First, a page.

This is especially beneficial if you’re working toward student loan forgiveness in any program, Haile said. That’s because payments in income-driven plans can be as low as $0 and will still count toward the total months you need for forgiveness in 10, 20 or 25 years, depending on the program.
In addition, you can change your plan now to have a lower monthly payment in the future and still take advantage of the current coronavirus forbearance, said Sealy. Switching to an income-based repayment plan takes about four to six weeks, so if you’re not sure you could make your monthly payment in February, you should apply now.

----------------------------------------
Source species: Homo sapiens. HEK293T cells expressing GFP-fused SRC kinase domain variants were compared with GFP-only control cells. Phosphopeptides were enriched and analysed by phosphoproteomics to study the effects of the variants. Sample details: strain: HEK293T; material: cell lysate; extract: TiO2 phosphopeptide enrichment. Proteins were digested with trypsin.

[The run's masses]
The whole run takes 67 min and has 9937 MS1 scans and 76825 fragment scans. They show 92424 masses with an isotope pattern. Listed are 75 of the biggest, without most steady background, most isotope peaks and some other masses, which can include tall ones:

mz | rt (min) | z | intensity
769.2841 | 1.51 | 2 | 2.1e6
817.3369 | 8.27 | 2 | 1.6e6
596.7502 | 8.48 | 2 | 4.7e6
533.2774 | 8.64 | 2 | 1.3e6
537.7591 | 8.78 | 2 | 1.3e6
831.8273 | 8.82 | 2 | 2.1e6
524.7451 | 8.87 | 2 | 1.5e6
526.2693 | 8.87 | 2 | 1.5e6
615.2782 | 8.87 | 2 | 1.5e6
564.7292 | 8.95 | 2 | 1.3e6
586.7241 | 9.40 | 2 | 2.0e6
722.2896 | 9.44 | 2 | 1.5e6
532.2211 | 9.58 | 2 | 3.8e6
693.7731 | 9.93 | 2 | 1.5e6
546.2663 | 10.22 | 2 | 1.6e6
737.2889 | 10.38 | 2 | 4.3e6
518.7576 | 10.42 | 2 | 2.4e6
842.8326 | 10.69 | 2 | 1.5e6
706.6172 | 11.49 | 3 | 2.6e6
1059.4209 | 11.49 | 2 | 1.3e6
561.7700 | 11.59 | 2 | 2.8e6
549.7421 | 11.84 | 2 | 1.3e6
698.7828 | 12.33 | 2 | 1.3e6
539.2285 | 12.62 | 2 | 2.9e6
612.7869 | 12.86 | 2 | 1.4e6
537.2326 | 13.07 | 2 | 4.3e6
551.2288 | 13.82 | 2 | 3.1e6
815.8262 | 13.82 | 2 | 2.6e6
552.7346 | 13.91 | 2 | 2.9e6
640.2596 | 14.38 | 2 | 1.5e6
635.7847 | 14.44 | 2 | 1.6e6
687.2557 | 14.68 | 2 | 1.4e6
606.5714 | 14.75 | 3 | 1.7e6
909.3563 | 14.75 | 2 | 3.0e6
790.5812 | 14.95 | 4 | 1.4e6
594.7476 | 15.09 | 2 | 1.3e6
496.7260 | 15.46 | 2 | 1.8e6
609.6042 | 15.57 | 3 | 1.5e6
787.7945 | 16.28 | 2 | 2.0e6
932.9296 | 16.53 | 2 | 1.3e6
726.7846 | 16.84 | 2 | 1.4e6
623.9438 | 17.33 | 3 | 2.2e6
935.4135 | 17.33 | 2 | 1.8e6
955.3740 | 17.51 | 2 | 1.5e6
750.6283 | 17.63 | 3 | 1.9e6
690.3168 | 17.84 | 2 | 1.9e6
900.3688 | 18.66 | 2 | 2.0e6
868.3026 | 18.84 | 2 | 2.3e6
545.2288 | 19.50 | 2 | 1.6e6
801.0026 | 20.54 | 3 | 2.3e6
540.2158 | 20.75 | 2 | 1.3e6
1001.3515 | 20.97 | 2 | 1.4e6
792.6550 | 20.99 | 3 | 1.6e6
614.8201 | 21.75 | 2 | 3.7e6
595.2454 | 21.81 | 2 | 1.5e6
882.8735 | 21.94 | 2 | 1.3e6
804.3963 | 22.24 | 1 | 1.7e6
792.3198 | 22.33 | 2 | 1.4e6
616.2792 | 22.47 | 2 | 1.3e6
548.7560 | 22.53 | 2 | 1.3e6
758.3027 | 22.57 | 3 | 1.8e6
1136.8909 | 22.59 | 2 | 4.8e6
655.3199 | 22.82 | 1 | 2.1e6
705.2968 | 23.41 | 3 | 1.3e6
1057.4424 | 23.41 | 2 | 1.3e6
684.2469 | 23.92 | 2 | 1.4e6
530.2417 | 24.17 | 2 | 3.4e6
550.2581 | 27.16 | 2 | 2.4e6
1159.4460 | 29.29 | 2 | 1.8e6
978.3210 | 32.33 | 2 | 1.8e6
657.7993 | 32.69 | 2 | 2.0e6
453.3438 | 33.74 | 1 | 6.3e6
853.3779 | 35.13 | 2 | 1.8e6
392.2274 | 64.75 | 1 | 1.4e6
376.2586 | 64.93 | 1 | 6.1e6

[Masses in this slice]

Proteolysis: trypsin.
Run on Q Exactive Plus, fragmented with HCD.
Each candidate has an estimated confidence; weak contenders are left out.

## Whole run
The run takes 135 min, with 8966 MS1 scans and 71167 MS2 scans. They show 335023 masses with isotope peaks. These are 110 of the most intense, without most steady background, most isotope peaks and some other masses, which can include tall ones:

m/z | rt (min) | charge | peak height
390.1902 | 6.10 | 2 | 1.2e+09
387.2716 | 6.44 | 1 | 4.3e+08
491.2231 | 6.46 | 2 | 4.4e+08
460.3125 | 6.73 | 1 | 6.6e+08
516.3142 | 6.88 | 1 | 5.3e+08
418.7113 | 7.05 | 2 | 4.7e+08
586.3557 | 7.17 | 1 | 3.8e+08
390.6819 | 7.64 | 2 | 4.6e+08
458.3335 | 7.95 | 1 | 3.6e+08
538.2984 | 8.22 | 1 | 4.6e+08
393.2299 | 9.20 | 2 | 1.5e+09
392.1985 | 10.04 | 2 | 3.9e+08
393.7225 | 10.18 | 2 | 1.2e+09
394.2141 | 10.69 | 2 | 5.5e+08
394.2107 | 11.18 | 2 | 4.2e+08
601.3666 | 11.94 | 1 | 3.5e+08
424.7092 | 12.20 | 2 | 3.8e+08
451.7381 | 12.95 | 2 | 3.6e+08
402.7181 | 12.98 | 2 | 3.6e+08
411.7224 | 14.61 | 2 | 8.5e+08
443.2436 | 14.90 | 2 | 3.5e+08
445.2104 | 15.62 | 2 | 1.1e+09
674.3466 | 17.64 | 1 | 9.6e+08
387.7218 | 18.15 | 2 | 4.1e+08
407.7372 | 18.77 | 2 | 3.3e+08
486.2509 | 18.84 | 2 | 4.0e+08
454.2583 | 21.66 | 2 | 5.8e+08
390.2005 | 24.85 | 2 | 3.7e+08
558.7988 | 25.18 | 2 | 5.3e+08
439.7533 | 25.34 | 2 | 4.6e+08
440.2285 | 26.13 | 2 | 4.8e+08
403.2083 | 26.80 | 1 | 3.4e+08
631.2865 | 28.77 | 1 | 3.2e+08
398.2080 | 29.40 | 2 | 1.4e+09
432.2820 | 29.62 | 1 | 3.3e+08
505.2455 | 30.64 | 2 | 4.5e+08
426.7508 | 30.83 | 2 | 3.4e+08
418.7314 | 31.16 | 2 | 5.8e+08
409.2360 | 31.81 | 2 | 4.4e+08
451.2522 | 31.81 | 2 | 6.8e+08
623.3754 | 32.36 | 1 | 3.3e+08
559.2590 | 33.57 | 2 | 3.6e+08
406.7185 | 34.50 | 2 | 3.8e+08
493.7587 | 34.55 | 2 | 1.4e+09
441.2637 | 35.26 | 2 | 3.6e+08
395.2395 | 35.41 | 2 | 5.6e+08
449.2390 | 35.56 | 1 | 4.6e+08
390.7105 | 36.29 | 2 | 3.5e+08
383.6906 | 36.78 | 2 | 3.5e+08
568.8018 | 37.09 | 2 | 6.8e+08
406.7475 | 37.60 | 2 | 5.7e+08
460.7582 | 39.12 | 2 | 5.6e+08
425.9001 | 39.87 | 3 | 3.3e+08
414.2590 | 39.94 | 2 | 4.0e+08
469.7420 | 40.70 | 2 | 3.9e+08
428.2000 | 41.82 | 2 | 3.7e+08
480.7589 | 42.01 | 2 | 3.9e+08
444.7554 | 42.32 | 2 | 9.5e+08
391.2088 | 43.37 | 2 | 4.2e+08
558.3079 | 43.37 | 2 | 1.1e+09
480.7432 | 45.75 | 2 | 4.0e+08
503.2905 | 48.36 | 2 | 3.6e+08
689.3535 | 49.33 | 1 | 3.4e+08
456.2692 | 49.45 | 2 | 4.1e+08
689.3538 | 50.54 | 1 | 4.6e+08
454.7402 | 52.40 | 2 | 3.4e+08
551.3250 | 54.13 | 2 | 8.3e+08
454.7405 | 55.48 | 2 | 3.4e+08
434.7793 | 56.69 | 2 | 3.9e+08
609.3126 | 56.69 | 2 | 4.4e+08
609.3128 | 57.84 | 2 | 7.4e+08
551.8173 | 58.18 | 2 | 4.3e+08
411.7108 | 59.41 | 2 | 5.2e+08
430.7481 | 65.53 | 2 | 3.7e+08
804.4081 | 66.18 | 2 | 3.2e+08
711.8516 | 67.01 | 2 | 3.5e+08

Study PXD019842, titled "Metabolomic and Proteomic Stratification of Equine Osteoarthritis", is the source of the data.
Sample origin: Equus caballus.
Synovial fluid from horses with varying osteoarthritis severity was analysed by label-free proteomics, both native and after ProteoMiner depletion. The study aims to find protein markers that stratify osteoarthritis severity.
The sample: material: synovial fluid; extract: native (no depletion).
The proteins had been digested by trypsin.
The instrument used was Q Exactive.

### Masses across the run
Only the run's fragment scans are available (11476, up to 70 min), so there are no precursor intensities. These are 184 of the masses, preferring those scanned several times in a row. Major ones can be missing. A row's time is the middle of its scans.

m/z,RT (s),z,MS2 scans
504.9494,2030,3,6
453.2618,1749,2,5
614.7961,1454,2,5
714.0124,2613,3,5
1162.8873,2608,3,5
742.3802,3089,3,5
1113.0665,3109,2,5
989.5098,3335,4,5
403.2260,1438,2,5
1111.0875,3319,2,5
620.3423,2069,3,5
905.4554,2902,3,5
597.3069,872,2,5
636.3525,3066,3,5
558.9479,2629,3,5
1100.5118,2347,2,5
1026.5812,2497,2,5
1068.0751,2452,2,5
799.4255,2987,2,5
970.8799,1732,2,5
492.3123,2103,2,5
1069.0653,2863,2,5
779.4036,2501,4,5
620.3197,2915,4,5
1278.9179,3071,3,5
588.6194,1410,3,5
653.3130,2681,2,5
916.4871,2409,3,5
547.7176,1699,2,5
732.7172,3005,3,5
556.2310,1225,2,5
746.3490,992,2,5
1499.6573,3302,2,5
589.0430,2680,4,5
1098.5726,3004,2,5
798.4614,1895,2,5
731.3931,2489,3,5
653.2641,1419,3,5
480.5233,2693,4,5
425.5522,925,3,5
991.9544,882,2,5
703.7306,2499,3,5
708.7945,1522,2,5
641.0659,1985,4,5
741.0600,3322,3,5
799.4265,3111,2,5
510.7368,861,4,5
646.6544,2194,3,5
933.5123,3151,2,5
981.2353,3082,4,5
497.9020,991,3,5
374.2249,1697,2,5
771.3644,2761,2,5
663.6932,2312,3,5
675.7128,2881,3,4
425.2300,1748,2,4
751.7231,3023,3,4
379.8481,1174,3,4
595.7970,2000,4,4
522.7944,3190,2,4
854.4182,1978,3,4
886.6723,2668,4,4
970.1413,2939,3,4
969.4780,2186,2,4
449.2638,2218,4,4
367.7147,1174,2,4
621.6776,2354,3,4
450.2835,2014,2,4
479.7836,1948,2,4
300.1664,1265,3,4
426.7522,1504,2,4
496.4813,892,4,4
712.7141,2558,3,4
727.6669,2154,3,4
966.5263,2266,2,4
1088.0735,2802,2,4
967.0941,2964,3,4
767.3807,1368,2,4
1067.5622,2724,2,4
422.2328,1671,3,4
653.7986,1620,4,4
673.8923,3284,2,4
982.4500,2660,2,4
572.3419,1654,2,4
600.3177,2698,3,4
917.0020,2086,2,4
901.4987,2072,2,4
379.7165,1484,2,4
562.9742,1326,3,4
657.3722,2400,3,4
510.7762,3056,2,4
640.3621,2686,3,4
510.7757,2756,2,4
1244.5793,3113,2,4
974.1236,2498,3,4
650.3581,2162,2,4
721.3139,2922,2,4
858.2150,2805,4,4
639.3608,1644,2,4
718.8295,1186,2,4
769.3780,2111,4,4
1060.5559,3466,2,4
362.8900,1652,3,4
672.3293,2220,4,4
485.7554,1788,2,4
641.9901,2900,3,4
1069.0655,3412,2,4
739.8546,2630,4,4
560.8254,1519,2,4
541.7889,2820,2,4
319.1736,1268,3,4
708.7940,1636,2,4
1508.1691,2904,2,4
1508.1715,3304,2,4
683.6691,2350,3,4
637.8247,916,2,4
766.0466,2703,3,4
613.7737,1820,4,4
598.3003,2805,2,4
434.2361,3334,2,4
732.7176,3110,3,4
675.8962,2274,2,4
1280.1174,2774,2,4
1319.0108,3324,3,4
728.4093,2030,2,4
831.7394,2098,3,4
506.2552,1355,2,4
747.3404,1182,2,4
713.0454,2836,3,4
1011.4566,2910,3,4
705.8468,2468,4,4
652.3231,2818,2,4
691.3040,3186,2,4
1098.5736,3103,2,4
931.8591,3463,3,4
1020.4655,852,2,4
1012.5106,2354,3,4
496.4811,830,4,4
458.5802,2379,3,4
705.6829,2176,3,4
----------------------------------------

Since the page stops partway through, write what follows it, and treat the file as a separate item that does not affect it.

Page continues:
If the pause on education debt is extended again, you won’t need to make payments, though Sealy suggests borrowers double-check with their lenders to make sure they know you’d like to take advantage of the coronavirus forbearance.
Apply for unemployment deferment
For borrowers who are out of work due to the pandemic, won’t be able to afford to make any payments in February and don’t qualify for a $0 monthly bill on an income-driven plan, applying for an unemployment deferment on their student loans may be the best option.
Unemployment deferment will generally pause monthly payments for a total of 36 months, but borrowers will have to reapply every six months and show proof of unemployment benefits and that they’re actively seeking work. Interest will also be paused but only for subsidized loans — it will continue to accrue for loans that are unsubsidized.